Thursday, June 28, 2012

You Don't Know What Works Until You Try It

When a friend of mine was still single, she started dating a guy whom she liked, but he wasn't her "type.” She didn’t understand why she enjoyed spending time with him so much when he wasn’t the kind of man she thought she’d end up with. Time went by and things got serious enough for them to consider marriage.

I remember discussing this marriage with her and her roommates. She shook her head and said, “I don’t understand. I love him, but he’s not my type.”

Finally, one of her friends said, “I’ve spent my whole life dating “my type,” and I’m still single. I’m starting to think I don’t know what my type is.”

We all realized that when you fall in love, the person you love is your type, whether you thought he would be or not. Falling in love is the only way to find out what works for you.


They've been married three years now.

Since I have a habit of connecting my life to writing, my mind automatically went to the time I had to delete the first two chapters from Sacred Fire. (That may seem random, but bear with me.)

People had been telling me for years to delete those chapters, but being young and less flexible than I am now, I stubbornly refused. I always gave people a list of reasons why it wouldn’t work. In the end, I decided to just try starting my book two chapters later as an experiment. I expected to feel justified afterwards because I was certain the result would be terrible.

It was a million times better. Those two chapters are gone for good!


Stories have a tendency to solidify in our minds. Throughout the many rewrites of Sacred Fire, I often found myself resisting changes because "they're not even worth considering," or "it's too late because I'm too far along," or, "I already know how I want my book to go."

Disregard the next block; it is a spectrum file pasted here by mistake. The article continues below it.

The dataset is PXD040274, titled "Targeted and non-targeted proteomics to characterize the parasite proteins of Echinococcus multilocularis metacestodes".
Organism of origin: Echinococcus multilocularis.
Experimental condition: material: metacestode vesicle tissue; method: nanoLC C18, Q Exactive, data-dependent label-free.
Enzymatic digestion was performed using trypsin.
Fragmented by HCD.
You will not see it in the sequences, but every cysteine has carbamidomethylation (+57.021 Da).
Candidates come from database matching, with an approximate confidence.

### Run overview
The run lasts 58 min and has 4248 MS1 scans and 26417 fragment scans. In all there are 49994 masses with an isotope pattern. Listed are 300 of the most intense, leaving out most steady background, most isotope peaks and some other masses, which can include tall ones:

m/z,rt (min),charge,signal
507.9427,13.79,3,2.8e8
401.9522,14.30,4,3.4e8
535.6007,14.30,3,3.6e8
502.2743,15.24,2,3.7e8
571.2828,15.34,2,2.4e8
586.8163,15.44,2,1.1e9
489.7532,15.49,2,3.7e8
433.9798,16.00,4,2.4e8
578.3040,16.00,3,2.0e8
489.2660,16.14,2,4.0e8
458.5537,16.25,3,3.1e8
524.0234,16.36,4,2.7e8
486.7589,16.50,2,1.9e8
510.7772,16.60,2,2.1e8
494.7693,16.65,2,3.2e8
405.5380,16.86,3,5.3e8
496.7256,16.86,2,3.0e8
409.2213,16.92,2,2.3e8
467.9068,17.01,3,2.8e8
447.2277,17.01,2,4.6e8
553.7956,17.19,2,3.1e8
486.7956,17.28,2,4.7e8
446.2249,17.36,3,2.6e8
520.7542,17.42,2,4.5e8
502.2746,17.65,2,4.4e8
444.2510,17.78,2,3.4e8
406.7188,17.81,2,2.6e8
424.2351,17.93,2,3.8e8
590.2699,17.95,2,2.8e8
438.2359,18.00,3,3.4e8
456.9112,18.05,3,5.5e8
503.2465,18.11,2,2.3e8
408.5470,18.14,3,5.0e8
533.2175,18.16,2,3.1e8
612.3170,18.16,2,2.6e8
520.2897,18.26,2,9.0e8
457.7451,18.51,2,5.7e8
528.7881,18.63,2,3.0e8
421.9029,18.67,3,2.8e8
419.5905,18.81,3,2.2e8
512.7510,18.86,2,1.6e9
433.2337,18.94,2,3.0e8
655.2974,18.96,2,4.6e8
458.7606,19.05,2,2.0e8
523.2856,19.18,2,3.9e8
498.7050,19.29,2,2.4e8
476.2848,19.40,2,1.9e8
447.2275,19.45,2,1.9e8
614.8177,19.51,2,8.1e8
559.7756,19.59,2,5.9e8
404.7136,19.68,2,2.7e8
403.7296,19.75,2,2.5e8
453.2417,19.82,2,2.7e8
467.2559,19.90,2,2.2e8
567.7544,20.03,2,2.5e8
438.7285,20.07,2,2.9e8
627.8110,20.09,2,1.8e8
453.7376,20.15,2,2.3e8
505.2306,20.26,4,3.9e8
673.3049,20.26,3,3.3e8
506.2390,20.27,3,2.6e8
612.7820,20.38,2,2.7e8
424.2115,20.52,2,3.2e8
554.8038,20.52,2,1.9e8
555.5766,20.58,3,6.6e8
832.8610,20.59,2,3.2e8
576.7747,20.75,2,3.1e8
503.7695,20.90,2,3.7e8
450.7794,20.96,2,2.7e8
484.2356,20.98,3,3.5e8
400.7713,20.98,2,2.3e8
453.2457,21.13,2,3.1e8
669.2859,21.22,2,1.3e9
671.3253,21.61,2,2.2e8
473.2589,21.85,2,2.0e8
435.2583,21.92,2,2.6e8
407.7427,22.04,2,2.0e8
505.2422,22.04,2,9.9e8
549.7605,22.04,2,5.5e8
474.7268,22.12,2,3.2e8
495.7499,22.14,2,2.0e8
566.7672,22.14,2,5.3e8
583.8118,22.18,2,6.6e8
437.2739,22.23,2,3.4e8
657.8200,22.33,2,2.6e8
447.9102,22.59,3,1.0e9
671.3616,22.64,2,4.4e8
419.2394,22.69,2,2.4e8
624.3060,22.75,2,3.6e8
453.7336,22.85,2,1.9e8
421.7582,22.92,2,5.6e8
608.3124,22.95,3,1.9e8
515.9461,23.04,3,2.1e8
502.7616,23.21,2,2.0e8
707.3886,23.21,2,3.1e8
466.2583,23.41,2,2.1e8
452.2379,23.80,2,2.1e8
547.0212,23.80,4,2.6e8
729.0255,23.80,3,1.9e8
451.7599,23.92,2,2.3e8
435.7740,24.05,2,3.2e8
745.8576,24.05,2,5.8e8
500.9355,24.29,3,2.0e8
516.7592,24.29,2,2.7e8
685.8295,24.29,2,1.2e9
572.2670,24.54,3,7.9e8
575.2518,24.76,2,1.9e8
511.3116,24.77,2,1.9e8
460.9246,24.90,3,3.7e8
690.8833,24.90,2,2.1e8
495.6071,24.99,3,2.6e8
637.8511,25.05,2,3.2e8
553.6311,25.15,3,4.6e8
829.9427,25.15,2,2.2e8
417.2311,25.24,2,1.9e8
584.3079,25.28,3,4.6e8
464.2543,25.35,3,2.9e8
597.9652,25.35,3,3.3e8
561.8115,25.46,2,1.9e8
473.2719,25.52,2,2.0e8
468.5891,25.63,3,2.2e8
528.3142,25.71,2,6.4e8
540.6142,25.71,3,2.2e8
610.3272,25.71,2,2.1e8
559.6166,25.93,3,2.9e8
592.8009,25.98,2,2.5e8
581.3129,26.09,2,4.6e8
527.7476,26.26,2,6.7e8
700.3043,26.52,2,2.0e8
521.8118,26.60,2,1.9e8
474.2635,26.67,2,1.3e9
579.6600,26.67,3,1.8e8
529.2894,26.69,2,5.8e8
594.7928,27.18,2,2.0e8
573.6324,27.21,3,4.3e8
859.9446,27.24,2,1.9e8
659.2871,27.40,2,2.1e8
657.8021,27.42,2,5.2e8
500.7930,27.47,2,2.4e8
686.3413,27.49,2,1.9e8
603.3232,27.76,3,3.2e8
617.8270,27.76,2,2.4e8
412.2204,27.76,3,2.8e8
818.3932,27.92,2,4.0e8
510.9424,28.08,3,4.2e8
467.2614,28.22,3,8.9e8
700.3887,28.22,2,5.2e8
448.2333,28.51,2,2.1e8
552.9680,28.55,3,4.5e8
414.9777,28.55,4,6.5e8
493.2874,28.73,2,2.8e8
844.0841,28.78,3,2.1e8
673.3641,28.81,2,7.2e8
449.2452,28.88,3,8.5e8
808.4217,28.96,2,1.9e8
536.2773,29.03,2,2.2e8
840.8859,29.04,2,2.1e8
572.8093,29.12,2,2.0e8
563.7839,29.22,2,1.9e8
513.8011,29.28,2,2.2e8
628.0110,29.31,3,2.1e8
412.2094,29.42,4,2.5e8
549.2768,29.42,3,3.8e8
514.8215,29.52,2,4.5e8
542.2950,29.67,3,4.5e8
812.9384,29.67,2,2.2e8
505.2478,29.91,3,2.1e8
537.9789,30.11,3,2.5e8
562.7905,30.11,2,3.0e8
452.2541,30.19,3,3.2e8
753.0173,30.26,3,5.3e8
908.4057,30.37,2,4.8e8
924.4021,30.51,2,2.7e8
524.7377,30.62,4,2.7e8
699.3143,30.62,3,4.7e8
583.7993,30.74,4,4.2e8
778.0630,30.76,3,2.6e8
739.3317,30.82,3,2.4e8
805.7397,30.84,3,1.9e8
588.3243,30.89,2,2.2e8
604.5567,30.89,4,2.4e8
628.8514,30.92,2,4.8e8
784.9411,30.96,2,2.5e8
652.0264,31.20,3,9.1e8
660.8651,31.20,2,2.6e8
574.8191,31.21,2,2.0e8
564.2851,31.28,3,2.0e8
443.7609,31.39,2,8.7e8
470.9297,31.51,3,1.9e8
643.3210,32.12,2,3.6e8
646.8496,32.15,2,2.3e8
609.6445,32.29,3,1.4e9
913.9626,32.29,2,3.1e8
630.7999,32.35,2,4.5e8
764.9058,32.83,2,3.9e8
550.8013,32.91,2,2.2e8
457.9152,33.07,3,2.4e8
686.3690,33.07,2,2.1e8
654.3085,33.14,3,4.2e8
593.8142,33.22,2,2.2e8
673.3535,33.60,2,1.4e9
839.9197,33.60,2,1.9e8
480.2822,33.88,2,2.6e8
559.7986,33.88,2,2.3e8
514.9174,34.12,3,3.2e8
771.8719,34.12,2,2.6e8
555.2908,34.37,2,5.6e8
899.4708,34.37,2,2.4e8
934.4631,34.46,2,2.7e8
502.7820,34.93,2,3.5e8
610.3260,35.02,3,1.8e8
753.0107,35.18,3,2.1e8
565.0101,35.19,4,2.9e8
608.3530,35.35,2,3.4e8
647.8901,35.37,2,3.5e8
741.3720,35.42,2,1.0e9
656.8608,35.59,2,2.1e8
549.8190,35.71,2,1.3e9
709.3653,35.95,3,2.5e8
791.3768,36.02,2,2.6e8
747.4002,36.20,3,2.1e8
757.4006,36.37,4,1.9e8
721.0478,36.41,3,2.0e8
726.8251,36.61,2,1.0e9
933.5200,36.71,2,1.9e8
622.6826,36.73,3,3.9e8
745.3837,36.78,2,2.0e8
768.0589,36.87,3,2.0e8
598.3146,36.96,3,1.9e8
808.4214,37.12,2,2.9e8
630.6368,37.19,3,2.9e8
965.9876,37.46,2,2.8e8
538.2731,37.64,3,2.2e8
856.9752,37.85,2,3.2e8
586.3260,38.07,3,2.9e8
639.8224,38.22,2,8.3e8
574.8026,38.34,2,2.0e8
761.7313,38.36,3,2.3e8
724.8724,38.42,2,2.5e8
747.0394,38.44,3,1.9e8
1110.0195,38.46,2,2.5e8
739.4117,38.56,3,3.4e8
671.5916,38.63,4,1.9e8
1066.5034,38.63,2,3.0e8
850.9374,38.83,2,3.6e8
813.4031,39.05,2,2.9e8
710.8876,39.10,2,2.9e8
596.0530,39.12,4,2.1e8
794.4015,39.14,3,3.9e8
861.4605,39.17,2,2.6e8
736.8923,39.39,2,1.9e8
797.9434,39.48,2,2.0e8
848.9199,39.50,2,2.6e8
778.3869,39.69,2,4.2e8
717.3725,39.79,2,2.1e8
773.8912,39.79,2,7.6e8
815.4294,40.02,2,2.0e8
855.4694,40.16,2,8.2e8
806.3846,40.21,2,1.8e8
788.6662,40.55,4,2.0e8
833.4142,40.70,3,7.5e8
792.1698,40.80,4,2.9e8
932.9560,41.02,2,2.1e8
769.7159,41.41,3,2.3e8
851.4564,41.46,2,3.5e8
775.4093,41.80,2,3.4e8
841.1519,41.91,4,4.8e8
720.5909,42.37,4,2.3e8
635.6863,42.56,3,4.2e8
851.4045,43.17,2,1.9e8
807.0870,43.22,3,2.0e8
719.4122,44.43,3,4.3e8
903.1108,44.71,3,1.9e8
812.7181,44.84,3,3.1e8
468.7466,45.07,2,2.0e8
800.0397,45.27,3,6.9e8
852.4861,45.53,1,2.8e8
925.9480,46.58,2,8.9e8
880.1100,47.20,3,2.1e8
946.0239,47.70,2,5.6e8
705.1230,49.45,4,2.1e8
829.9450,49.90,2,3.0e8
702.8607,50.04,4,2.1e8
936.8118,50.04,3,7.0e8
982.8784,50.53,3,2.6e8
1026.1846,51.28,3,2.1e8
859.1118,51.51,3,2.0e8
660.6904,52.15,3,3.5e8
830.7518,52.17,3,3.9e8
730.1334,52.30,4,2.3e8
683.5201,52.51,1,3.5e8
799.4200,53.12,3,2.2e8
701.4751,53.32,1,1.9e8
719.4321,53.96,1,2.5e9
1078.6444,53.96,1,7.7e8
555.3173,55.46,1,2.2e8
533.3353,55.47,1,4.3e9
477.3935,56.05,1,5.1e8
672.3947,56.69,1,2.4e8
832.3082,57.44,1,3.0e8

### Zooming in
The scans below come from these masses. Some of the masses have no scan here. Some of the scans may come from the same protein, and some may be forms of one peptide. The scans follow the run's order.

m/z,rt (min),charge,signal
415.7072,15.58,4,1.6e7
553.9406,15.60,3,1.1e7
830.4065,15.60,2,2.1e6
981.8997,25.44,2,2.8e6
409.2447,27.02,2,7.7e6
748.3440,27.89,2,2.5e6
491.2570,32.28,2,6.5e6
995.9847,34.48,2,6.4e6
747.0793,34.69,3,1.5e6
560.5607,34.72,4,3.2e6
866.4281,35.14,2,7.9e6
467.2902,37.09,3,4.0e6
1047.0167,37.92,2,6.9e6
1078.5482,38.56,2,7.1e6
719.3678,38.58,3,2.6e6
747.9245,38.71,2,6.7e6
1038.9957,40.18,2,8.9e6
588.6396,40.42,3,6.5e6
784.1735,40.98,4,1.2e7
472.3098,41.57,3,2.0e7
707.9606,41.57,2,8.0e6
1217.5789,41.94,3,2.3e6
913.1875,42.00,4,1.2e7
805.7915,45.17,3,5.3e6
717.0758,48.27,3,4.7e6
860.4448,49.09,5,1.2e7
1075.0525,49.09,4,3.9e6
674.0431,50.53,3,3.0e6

In reality, the sky is the limit. I can change anything I want to at this stage. Anything. And so can you.


Revising takes a lot of courage. You don't always know how things are going to turn out, and sometimes you're positive it will be a disaster, but I encourage you to never shy away from an opportunity to improve your book. After all, you don't know what works until you try it.

5 comments:

  1. Excellent post. It's always scarier in your head than when you actually do it.

    mood
    Moody Writing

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  2. I read this post at just the right time. I've just begun some massive restructuring on a novel. I know it's what it needs, but the changes are causing dramatic, though wonderful, shifts in town. Right at this point in time, I'm standing on the brink, looking over the edge and saying "Oh, *&%! This is going to be a LOT of work!" Thanks for the bit of encouragement.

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  3. It's easy to get too attached to your work - especially the first chapters which are often the first thing you wrote. I once just swapped the first few chapters into a different order, and that worked too.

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  4. The biggest difficulty that you encounter in writing novel is that you can't decide how to start.I remember starting my novel millions of times again and again but after a while ı understand they are all rubbish and erase them.this vicious cycle is still going on.ı think writing requires patience and time.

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  5. Great post! Just what I needed to read right now. I've been struggling with recent changes in my life, because I stubbornly believed that my 'story' (my life) was meant to go a different way. It's not helpful thinking and I need to get over it! Thanks for helping me remember that. :)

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